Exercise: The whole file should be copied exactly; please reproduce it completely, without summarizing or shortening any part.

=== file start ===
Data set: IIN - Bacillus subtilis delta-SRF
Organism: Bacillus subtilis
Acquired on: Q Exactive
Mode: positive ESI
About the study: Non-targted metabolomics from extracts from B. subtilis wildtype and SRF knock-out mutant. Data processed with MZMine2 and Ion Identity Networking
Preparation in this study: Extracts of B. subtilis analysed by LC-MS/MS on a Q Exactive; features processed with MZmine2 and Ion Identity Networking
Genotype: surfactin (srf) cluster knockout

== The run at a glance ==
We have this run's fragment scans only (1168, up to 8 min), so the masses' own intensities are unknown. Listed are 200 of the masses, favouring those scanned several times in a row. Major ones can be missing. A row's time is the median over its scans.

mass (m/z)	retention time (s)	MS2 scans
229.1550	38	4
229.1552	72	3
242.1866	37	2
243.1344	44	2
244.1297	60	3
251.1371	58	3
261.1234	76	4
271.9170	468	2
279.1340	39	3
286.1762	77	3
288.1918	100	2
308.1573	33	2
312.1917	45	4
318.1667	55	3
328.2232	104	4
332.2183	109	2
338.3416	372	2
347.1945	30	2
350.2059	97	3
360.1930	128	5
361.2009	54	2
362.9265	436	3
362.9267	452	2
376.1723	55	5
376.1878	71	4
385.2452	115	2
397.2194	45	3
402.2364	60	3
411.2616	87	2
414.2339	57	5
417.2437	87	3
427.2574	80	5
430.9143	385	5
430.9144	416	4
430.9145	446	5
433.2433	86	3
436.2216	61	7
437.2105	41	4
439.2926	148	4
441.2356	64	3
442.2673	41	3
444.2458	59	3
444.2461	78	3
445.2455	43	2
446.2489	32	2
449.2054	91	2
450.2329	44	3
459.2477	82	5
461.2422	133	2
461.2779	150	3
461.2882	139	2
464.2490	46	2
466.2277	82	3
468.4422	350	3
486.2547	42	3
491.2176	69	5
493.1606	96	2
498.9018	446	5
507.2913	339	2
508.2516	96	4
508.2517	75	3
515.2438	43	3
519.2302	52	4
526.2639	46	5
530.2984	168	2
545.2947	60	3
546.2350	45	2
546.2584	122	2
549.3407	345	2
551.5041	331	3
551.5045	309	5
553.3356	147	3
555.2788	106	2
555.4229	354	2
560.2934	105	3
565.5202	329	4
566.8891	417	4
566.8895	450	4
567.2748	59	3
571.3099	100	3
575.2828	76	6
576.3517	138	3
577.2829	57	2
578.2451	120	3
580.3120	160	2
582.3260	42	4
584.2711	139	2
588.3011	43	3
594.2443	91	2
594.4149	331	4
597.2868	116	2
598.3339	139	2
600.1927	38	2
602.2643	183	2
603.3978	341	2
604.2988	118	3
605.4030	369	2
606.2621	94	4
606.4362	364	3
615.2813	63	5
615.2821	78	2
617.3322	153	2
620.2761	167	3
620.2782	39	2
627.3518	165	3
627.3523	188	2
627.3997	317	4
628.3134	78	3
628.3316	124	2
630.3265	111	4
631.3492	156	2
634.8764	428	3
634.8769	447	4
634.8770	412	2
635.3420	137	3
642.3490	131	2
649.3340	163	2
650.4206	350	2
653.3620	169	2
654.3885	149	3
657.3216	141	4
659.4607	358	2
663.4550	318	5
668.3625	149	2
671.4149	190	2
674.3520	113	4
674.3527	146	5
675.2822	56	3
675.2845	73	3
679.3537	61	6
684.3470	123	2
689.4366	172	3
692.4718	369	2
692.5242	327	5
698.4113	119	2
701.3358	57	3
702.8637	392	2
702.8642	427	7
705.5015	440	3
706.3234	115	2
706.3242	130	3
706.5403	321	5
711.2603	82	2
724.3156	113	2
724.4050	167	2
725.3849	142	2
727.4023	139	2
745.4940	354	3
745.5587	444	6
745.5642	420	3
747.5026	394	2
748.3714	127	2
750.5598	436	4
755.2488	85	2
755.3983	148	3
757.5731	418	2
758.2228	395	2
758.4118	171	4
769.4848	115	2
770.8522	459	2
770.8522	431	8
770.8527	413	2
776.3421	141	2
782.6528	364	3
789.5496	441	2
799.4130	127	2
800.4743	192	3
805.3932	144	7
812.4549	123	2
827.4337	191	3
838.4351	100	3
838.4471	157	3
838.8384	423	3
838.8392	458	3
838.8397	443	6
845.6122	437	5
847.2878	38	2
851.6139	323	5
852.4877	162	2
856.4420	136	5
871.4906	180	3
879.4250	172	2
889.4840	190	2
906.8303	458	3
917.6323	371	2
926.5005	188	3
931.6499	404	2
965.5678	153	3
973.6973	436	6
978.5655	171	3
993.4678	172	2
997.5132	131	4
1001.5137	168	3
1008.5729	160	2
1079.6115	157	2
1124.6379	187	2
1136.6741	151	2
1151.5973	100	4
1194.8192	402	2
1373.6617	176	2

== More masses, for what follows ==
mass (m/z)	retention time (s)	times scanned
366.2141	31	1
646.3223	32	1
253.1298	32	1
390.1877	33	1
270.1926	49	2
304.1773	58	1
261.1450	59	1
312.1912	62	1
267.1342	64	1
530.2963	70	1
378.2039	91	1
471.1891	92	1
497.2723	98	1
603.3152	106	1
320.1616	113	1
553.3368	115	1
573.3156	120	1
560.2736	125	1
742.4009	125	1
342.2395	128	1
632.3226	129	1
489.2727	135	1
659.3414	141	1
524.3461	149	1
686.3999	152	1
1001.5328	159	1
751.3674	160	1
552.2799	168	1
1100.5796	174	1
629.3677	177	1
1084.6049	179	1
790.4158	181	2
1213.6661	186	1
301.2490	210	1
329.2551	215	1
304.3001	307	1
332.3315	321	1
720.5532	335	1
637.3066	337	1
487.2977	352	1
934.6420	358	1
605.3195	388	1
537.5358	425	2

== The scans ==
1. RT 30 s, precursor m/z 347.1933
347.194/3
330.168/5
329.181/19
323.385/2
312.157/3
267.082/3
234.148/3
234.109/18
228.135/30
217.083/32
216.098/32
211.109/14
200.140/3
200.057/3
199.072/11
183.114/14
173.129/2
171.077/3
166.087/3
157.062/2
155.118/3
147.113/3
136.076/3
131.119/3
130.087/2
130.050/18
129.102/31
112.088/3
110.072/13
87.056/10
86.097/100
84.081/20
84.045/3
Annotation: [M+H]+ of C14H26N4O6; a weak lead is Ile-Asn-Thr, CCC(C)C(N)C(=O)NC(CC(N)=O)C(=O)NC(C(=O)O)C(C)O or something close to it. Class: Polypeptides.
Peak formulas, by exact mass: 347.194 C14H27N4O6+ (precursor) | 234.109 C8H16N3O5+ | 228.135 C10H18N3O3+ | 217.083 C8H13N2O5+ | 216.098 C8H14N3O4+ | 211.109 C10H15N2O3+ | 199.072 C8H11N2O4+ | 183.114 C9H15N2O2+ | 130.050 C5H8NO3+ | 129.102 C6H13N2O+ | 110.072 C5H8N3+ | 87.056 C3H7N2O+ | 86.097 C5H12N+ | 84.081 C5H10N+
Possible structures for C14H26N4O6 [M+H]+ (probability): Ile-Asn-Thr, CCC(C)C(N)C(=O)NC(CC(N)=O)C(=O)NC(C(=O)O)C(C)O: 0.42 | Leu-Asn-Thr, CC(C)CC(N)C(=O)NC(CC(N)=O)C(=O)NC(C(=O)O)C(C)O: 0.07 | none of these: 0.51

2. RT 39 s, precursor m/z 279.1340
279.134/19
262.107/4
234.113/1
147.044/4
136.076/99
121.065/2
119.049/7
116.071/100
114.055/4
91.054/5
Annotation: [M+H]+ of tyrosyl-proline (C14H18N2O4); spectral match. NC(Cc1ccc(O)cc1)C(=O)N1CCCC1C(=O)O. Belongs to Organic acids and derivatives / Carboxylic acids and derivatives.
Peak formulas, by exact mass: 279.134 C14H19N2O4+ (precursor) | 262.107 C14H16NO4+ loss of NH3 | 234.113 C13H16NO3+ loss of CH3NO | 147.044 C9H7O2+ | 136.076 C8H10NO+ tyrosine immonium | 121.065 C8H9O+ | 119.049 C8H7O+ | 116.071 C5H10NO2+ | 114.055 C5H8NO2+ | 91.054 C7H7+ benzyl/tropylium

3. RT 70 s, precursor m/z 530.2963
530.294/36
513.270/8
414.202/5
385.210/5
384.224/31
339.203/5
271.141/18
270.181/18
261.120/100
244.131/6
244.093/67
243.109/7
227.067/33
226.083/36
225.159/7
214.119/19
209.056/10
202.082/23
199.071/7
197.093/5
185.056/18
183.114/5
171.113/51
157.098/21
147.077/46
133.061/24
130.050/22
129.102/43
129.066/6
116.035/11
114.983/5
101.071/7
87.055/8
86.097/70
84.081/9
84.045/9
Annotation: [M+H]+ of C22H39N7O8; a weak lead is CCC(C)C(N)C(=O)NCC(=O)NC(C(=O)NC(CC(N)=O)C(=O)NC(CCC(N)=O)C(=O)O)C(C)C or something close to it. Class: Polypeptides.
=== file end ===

Data set: IIN - Bacillus subtilis delta-SRF
Organism: Bacillus subtilis
Acquired on: Q Exactive
Mode: positive ESI
About the study: Non-targted metabolomics from extracts from B. subtilis wildtype and SRF knock-out mutant. Data processed with MZMine2 and Ion Identity Networking
Preparation in this study: Extracts of B. subtilis analysed by LC-MS/MS on a Q Exactive; features processed with MZmine2 and Ion Identity Networking
Genotype: surfactin (srf) cluster knockout

== The run at a glance ==
We have this run's fragment scans only (1168, up to 8 min), so the masses' own intensities are unknown. Listed are 200 of the masses, favouring those scanned several times in a row. Major ones can be missing. A row's time is the median over its scans.

mass (m/z)	retention time (s)	MS2 scans
229.1550	38	4
229.1552	72	3
242.1866	37	2
243.1344	44	2
244.1297	60	3
251.1371	58	3
261.1234	76	4
271.9170	468	2
279.1340	39	3
286.1762	77	3
288.1918	100	2
308.1573	33	2
312.1917	45	4
318.1667	55	3
328.2232	104	4
332.2183	109	2
338.3416	372	2
347.1945	30	2
350.2059	97	3
360.1930	128	5
361.2009	54	2
362.9265	436	3
362.9267	452	2
376.1723	55	5
376.1878	71	4
385.2452	115	2
397.2194	45	3
402.2364	60	3
411.2616	87	2
414.2339	57	5
417.2437	87	3
427.2574	80	5
430.9143	385	5
430.9144	416	4
430.9145	446	5
433.2433	86	3
436.2216	61	7
437.2105	41	4
439.2926	148	4
441.2356	64	3
442.2673	41	3
444.2458	59	3
444.2461	78	3
445.2455	43	2
446.2489	32	2
449.2054	91	2
450.2329	44	3
459.2477	82	5
461.2422	133	2
461.2779	150	3
461.2882	139	2
464.2490	46	2
466.2277	82	3
468.4422	350	3
486.2547	42	3
491.2176	69	5
493.1606	96	2
498.9018	446	5
507.2913	339	2
508.2516	96	4
508.2517	75	3
515.2438	43	3
519.2302	52	4
526.2639	46	5
530.2984	168	2
545.2947	60	3
546.2350	45	2
546.2584	122	2
549.3407	345	2
551.5041	331	3
551.5045	309	5
553.3356	147	3
555.2788	106	2
555.4229	354	2
560.2934	105	3
565.5202	329	4
566.8891	417	4
566.8895	450	4
567.2748	59	3
571.3099	100	3
575.2828	76	6
576.3517	138	3
577.2829	57	2
578.2451	120	3
580.3120	160	2
582.3260	42	4
584.2711	139	2
588.3011	43	3
594.2443	91	2
594.4149	331	4
597.2868	116	2
598.3339	139	2
600.1927	38	2
602.2643	183	2
603.3978	341	2
604.2988	118	3
605.4030	369	2
606.2621	94	4
606.4362	364	3
615.2813	63	5
615.2821	78	2
617.3322	153	2
620.2761	167	3
620.2782	39	2
627.3518	165	3
627.3523	188	2
627.3997	317	4
628.3134	78	3
628.3316	124	2
630.3265	111	4
631.3492	156	2
634.8764	428	3
634.8769	447	4
634.8770	412	2
635.3420	137	3
642.3490	131	2
649.3340	163	2
650.4206	350	2
653.3620	169	2
654.3885	149	3
657.3216	141	4
659.4607	358	2
663.4550	318	5
668.3625	149	2
671.4149	190	2
674.3520	113	4
674.3527	146	5
675.2822	56	3
675.2845	73	3
679.3537	61	6
684.3470	123	2
689.4366	172	3
692.4718	369	2
692.5242	327	5
698.4113	119	2
701.3358	57	3
702.8637	392	2
702.8642	427	7
705.5015	440	3
706.3234	115	2
706.3242	130	3
706.5403	321	5
711.2603	82	2
724.3156	113	2
724.4050	167	2
725.3849	142	2
727.4023	139	2
745.4940	354	3
745.5587	444	6
745.5642	420	3
747.5026	394	2
748.3714	127	2
750.5598	436	4
755.2488	85	2
755.3983	148	3
757.5731	418	2
758.2228	395	2
758.4118	171	4
769.4848	115	2
770.8522	459	2
770.8522	431	8
770.8527	413	2
776.3421	141	2
782.6528	364	3
789.5496	441	2
799.4130	127	2
800.4743	192	3
805.3932	144	7
812.4549	123	2
827.4337	191	3
838.4351	100	3
838.4471	157	3
838.8384	423	3
838.8392	458	3
838.8397	443	6
845.6122	437	5
847.2878	38	2
851.6139	323	5
852.4877	162	2
856.4420	136	5
871.4906	180	3
879.4250	172	2
889.4840	190	2
906.8303	458	3
917.6323	371	2
926.5005	188	3
931.6499	404	2
965.5678	153	3
973.6973	436	6
978.5655	171	3
993.4678	172	2
997.5132	131	4
1001.5137	168	3
1008.5729	160	2
1079.6115	157	2
1124.6379	187	2
1136.6741	151	2
1151.5973	100	4
1194.8192	402	2
1373.6617	176	2

== More masses, for what follows ==
mass (m/z)	retention time (s)	times scanned
366.2141	31	1
646.3223	32	1
253.1298	32	1
390.1877	33	1
270.1926	49	2
304.1773	58	1
261.1450	59	1
312.1912	62	1
267.1342	64	1
530.2963	70	1
378.2039	91	1
471.1891	92	1
497.2723	98	1
603.3152	106	1
320.1616	113	1
553.3368	115	1
573.3156	120	1
560.2736	125	1
742.4009	125	1
342.2395	128	1
632.3226	129	1
489.2727	135	1
659.3414	141	1
524.3461	149	1
686.3999	152	1
1001.5328	159	1
751.3674	160	1
552.2799	168	1
1100.5796	174	1
629.3677	177	1
1084.6049	179	1
790.4158	181	2
1213.6661	186	1
301.2490	210	1
329.2551	215	1
304.3001	307	1
332.3315	321	1
720.5532	335	1
637.3066	337	1
487.2977	352	1
934.6420	358	1
605.3195	388	1
537.5358	425	2

== The scans ==
1. RT 30 s, precursor m/z 347.1933
347.194/3
330.168/5
329.181/19
323.385/2
312.157/3
267.082/3
234.148/3
234.109/18
228.135/30
217.083/32
216.098/32
211.109/14
200.140/3
200.057/3
199.072/11
183.114/14
173.129/2
171.077/3
166.087/3
157.062/2
155.118/3
147.113/3
136.076/3
131.119/3
130.087/2
130.050/18
129.102/31
112.088/3
110.072/13
87.056/10
86.097/100
84.081/20
84.045/3
Annotation: [M+H]+ of C14H26N4O6; a weak lead is Ile-Asn-Thr, CCC(C)C(N)C(=O)NC(CC(N)=O)C(=O)NC(C(=O)O)C(C)O or something close to it. Class: Polypeptides.
Peak formulas, by exact mass: 347.194 C14H27N4O6+ (precursor) | 234.109 C8H16N3O5+ | 228.135 C10H18N3O3+ | 217.083 C8H13N2O5+ | 216.098 C8H14N3O4+ | 211.109 C10H15N2O3+ | 199.072 C8H11N2O4+ | 183.114 C9H15N2O2+ | 130.050 C5H8NO3+ | 129.102 C6H13N2O+ | 110.072 C5H8N3+ | 87.056 C3H7N2O+ | 86.097 C5H12N+ | 84.081 C5H10N+
Possible structures for C14H26N4O6 [M+H]+ (probability): Ile-Asn-Thr, CCC(C)C(N)C(=O)NC(CC(N)=O)C(=O)NC(C(=O)O)C(C)O: 0.42 | Leu-Asn-Thr, CC(C)CC(N)C(=O)NC(CC(N)=O)C(=O)NC(C(=O)O)C(C)O: 0.07 | none of these: 0.51

2. RT 39 s, precursor m/z 279.1340
279.134/19
262.107/4
234.113/1
147.044/4
136.076/99
121.065/2
119.049/7
116.071/100
114.055/4
91.054/5
Annotation: [M+H]+ of tyrosyl-proline (C14H18N2O4); spectral match. NC(Cc1ccc(O)cc1)C(=O)N1CCCC1C(=O)O. Belongs to Organic acids and derivatives / Carboxylic acids and derivatives.
Peak formulas, by exact mass: 279.134 C14H19N2O4+ (precursor) | 262.107 C14H16NO4+ loss of NH3 | 234.113 C13H16NO3+ loss of CH3NO | 147.044 C9H7O2+ | 136.076 C8H10NO+ tyrosine immonium | 121.065 C8H9O+ | 119.049 C8H7O+ | 116.071 C5H10NO2+ | 114.055 C5H8NO2+ | 91.054 C7H7+ benzyl/tropylium

3. RT 70 s, precursor m/z 530.2963
530.294/36
513.270/8
414.202/5
385.210/5
384.224/31
339.203/5
271.141/18
270.181/18
261.120/100
244.131/6
244.093/67
243.109/7
227.067/33
226.083/36
225.159/7
214.119/19
209.056/10
202.082/23
199.071/7
197.093/5
185.056/18
183.114/5
171.113/51
157.098/21
147.077/46
133.061/24
130.050/22
129.102/43
129.066/6
116.035/11
114.983/5
101.071/7
87.055/8
86.097/70
84.081/9
84.045/9
Annotation: [M+H]+ of C22H39N7O8; a weak lead is CCC(C)C(N)C(=O)NCC(=O)NC(C(=O)NC(CC(N)=O)C(=O)NC(CCC(N)=O)C(=O)O)C(C)C or something close to it. Class: Polypeptides.